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Bounce Flash and Inverse Square Law

vincentvincent Member
edited March 2013 in general photography
In reference to article Bounce FLash and Inverse Square Law, What angle do
you bounce flash behind you, what criteria is used to determine the angle.

Comments

  • ZenonZenon Member
    edited March 2013
    Wow. This may be one of the most interesting questions I have ever seen on this subject. I'd need to talk to a NASA scientist about this one :) Where is my slide rule and pocket protector? Based on this video my guess is the inverse square law has so little impact when bouncing it may not be worth the time to try and figure it out. By the time the light reaches the subject the fallout is minimal. But I'm not a lighting expert. One of my favourite videos on this fascinating subject.


  • Vincent,

    I think you can treat these two subjects separately. The bounce-flash angle depends on where you want the light to come from. I typically point the flash toward a surface slightly above and about 45 degrees to either side of the subject. Per the inverse square law, the light fall-off on the subject depends on the distance between the subject and the chosen bounce surface. The smaller this distance, the more dramatic the fall-off. Hope this helps.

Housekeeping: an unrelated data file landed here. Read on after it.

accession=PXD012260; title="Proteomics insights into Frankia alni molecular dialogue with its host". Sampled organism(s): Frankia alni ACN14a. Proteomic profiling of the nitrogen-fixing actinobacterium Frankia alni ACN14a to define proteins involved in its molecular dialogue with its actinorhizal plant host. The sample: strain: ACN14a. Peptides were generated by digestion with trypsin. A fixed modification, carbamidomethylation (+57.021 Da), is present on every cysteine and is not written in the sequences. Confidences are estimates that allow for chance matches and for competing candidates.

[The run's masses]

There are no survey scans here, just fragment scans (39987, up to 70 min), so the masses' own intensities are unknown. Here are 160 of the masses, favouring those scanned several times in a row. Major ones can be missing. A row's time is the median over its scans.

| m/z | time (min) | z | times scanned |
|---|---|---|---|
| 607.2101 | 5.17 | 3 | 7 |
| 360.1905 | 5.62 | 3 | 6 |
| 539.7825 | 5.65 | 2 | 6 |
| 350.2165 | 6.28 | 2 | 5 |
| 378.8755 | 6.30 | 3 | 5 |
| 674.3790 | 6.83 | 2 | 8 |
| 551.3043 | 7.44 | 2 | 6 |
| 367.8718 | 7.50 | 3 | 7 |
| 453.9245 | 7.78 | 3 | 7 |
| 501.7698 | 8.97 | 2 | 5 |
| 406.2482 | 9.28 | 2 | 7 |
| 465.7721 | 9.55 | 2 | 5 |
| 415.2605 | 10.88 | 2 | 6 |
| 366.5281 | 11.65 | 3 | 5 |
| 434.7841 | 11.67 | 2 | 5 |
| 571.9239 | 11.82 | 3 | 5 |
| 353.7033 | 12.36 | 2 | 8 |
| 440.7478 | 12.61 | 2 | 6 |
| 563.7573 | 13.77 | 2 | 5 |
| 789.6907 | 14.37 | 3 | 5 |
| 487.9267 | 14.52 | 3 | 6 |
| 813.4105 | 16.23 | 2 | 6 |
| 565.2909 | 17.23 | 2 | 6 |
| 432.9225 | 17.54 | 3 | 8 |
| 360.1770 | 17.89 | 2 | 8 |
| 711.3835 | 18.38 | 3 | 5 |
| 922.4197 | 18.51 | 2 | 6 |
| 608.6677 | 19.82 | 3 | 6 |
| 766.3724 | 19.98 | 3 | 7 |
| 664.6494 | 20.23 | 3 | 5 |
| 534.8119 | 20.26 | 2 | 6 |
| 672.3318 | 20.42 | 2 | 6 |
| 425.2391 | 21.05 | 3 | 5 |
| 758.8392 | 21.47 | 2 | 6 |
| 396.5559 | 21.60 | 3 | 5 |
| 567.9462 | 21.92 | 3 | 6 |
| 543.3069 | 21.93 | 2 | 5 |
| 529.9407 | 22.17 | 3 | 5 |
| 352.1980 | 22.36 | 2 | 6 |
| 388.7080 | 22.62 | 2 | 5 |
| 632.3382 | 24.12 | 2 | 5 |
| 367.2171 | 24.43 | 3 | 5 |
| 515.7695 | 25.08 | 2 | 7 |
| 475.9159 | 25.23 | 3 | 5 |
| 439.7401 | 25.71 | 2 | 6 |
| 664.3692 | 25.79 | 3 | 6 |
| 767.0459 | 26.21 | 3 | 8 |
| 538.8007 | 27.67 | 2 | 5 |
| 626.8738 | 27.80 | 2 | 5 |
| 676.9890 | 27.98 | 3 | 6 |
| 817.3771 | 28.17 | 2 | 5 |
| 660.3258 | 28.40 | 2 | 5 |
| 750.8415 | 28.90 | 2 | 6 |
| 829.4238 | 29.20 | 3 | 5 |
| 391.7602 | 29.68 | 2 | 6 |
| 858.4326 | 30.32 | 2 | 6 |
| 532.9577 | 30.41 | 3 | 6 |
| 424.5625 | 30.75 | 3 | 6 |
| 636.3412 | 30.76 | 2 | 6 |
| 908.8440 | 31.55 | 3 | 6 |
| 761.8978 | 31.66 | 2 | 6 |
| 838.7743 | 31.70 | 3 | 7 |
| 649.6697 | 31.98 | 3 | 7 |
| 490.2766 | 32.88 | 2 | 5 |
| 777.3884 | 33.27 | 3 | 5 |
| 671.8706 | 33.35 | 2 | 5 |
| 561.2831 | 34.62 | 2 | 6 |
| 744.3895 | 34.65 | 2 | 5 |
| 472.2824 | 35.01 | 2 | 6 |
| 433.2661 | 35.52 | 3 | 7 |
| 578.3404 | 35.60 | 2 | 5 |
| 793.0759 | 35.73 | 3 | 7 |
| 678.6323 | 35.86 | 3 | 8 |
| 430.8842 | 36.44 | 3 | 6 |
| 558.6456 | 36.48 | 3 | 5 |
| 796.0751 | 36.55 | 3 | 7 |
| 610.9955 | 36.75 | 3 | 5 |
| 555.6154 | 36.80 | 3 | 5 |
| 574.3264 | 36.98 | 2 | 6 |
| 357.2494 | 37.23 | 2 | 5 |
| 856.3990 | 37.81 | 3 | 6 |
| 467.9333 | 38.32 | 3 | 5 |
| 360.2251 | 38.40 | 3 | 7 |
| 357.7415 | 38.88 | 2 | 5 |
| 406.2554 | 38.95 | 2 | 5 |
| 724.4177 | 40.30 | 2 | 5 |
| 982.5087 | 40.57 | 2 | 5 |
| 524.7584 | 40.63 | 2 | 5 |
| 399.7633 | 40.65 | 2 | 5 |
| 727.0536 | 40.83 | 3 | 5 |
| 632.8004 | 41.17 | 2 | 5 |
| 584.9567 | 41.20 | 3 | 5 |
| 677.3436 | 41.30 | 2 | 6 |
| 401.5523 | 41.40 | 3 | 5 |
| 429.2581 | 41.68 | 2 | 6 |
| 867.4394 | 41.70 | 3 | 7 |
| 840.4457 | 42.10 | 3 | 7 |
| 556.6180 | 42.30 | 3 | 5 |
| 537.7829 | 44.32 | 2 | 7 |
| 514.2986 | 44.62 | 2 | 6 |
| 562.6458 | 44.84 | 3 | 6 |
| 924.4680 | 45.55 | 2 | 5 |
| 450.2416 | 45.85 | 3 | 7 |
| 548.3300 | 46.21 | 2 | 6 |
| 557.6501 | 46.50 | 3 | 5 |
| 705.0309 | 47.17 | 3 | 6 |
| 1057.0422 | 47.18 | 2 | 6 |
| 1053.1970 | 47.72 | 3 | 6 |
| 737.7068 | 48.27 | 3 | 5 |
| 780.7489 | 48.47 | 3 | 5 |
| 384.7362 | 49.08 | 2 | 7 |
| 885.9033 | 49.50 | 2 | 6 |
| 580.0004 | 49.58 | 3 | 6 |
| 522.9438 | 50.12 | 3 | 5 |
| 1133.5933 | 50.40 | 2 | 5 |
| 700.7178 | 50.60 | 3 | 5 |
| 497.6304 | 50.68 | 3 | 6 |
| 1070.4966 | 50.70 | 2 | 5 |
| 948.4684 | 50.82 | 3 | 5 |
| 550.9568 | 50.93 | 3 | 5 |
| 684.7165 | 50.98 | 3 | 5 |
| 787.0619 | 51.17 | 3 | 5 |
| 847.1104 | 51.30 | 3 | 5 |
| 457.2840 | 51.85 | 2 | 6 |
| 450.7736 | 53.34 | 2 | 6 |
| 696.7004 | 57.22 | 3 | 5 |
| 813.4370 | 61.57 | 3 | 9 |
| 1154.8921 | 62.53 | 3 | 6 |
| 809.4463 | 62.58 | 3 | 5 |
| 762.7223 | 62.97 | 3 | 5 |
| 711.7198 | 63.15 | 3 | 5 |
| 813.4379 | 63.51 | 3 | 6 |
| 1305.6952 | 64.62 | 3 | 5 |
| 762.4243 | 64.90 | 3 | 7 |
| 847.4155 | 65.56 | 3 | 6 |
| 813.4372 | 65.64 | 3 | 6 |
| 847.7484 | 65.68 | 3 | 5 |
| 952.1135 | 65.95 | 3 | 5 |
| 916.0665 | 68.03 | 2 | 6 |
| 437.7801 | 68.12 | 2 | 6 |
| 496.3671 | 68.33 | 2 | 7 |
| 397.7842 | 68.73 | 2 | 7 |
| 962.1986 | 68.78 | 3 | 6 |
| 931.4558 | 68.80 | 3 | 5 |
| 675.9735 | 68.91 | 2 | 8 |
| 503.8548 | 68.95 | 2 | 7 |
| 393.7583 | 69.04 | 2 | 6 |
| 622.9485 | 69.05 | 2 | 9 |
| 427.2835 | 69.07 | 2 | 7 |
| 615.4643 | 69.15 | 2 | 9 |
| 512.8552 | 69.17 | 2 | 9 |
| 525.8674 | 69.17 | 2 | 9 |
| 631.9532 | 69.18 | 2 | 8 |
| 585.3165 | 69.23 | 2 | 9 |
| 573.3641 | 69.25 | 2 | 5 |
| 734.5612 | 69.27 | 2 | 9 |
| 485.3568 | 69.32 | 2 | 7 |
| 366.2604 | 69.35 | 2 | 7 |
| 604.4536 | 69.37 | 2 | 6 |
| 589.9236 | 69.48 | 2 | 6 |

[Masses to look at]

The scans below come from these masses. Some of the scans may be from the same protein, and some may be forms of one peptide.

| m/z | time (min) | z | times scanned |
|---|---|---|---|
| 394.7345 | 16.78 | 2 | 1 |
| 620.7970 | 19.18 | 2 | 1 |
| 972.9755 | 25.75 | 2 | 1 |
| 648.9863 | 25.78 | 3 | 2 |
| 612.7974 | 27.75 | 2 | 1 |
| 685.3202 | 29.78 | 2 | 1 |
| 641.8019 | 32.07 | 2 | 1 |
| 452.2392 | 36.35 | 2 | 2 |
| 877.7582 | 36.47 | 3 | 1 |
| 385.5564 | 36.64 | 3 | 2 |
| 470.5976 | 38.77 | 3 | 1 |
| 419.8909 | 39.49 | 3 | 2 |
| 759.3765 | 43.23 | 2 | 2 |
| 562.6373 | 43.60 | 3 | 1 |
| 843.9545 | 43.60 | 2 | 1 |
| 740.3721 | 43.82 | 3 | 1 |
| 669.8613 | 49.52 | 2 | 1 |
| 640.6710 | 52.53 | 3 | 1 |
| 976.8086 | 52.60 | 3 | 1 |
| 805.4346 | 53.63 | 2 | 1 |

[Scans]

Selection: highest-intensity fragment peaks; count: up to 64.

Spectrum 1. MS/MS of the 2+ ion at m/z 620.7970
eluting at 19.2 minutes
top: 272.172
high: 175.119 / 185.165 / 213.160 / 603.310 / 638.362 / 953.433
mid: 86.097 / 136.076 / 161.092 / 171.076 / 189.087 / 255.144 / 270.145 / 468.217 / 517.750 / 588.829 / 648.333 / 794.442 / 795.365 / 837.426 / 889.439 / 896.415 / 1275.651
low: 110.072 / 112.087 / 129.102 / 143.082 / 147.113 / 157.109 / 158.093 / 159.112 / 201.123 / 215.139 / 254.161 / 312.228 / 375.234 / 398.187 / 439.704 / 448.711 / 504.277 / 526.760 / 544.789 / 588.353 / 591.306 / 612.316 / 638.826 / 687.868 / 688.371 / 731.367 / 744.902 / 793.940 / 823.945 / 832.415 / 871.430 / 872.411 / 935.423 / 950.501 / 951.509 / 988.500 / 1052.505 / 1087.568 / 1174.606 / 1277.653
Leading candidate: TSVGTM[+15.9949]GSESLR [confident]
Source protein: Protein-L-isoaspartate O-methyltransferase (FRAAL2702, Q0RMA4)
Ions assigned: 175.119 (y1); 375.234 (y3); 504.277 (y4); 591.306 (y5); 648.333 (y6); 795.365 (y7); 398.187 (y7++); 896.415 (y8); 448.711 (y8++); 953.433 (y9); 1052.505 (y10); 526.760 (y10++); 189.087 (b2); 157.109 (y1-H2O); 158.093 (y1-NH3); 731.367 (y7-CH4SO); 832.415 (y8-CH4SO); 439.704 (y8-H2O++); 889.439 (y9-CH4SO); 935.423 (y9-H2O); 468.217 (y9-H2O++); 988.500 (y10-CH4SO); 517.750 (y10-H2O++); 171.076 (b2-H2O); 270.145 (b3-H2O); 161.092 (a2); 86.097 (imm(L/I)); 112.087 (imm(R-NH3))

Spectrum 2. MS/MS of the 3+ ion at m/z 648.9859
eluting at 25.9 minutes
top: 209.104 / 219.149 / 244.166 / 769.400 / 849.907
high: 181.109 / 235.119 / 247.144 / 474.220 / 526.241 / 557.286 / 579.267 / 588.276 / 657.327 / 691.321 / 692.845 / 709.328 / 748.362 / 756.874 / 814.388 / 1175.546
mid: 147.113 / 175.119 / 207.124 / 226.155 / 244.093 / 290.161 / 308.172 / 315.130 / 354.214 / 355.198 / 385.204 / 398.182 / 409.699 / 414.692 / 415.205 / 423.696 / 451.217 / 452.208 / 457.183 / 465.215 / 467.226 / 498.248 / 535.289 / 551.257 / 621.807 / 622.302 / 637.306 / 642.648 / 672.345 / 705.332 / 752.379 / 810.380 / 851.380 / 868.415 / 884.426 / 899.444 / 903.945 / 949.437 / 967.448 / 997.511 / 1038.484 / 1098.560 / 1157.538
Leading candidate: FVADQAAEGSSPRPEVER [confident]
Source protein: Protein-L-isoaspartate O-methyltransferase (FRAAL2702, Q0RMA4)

Justin
  • Thank you for your comment
  • Neil vNNeil vN Administrator
    Here is the article I wrote:
    bounce flash photography and the inverse square law

    I don't think the angle has anything to do with this .. it works on distance.
  • I guess flash head angle is a matter of personal preference(artistic). choosing
    your distance and bounce surface are the important factors in helping to
    create the correct exposure.
    thank you
    Neil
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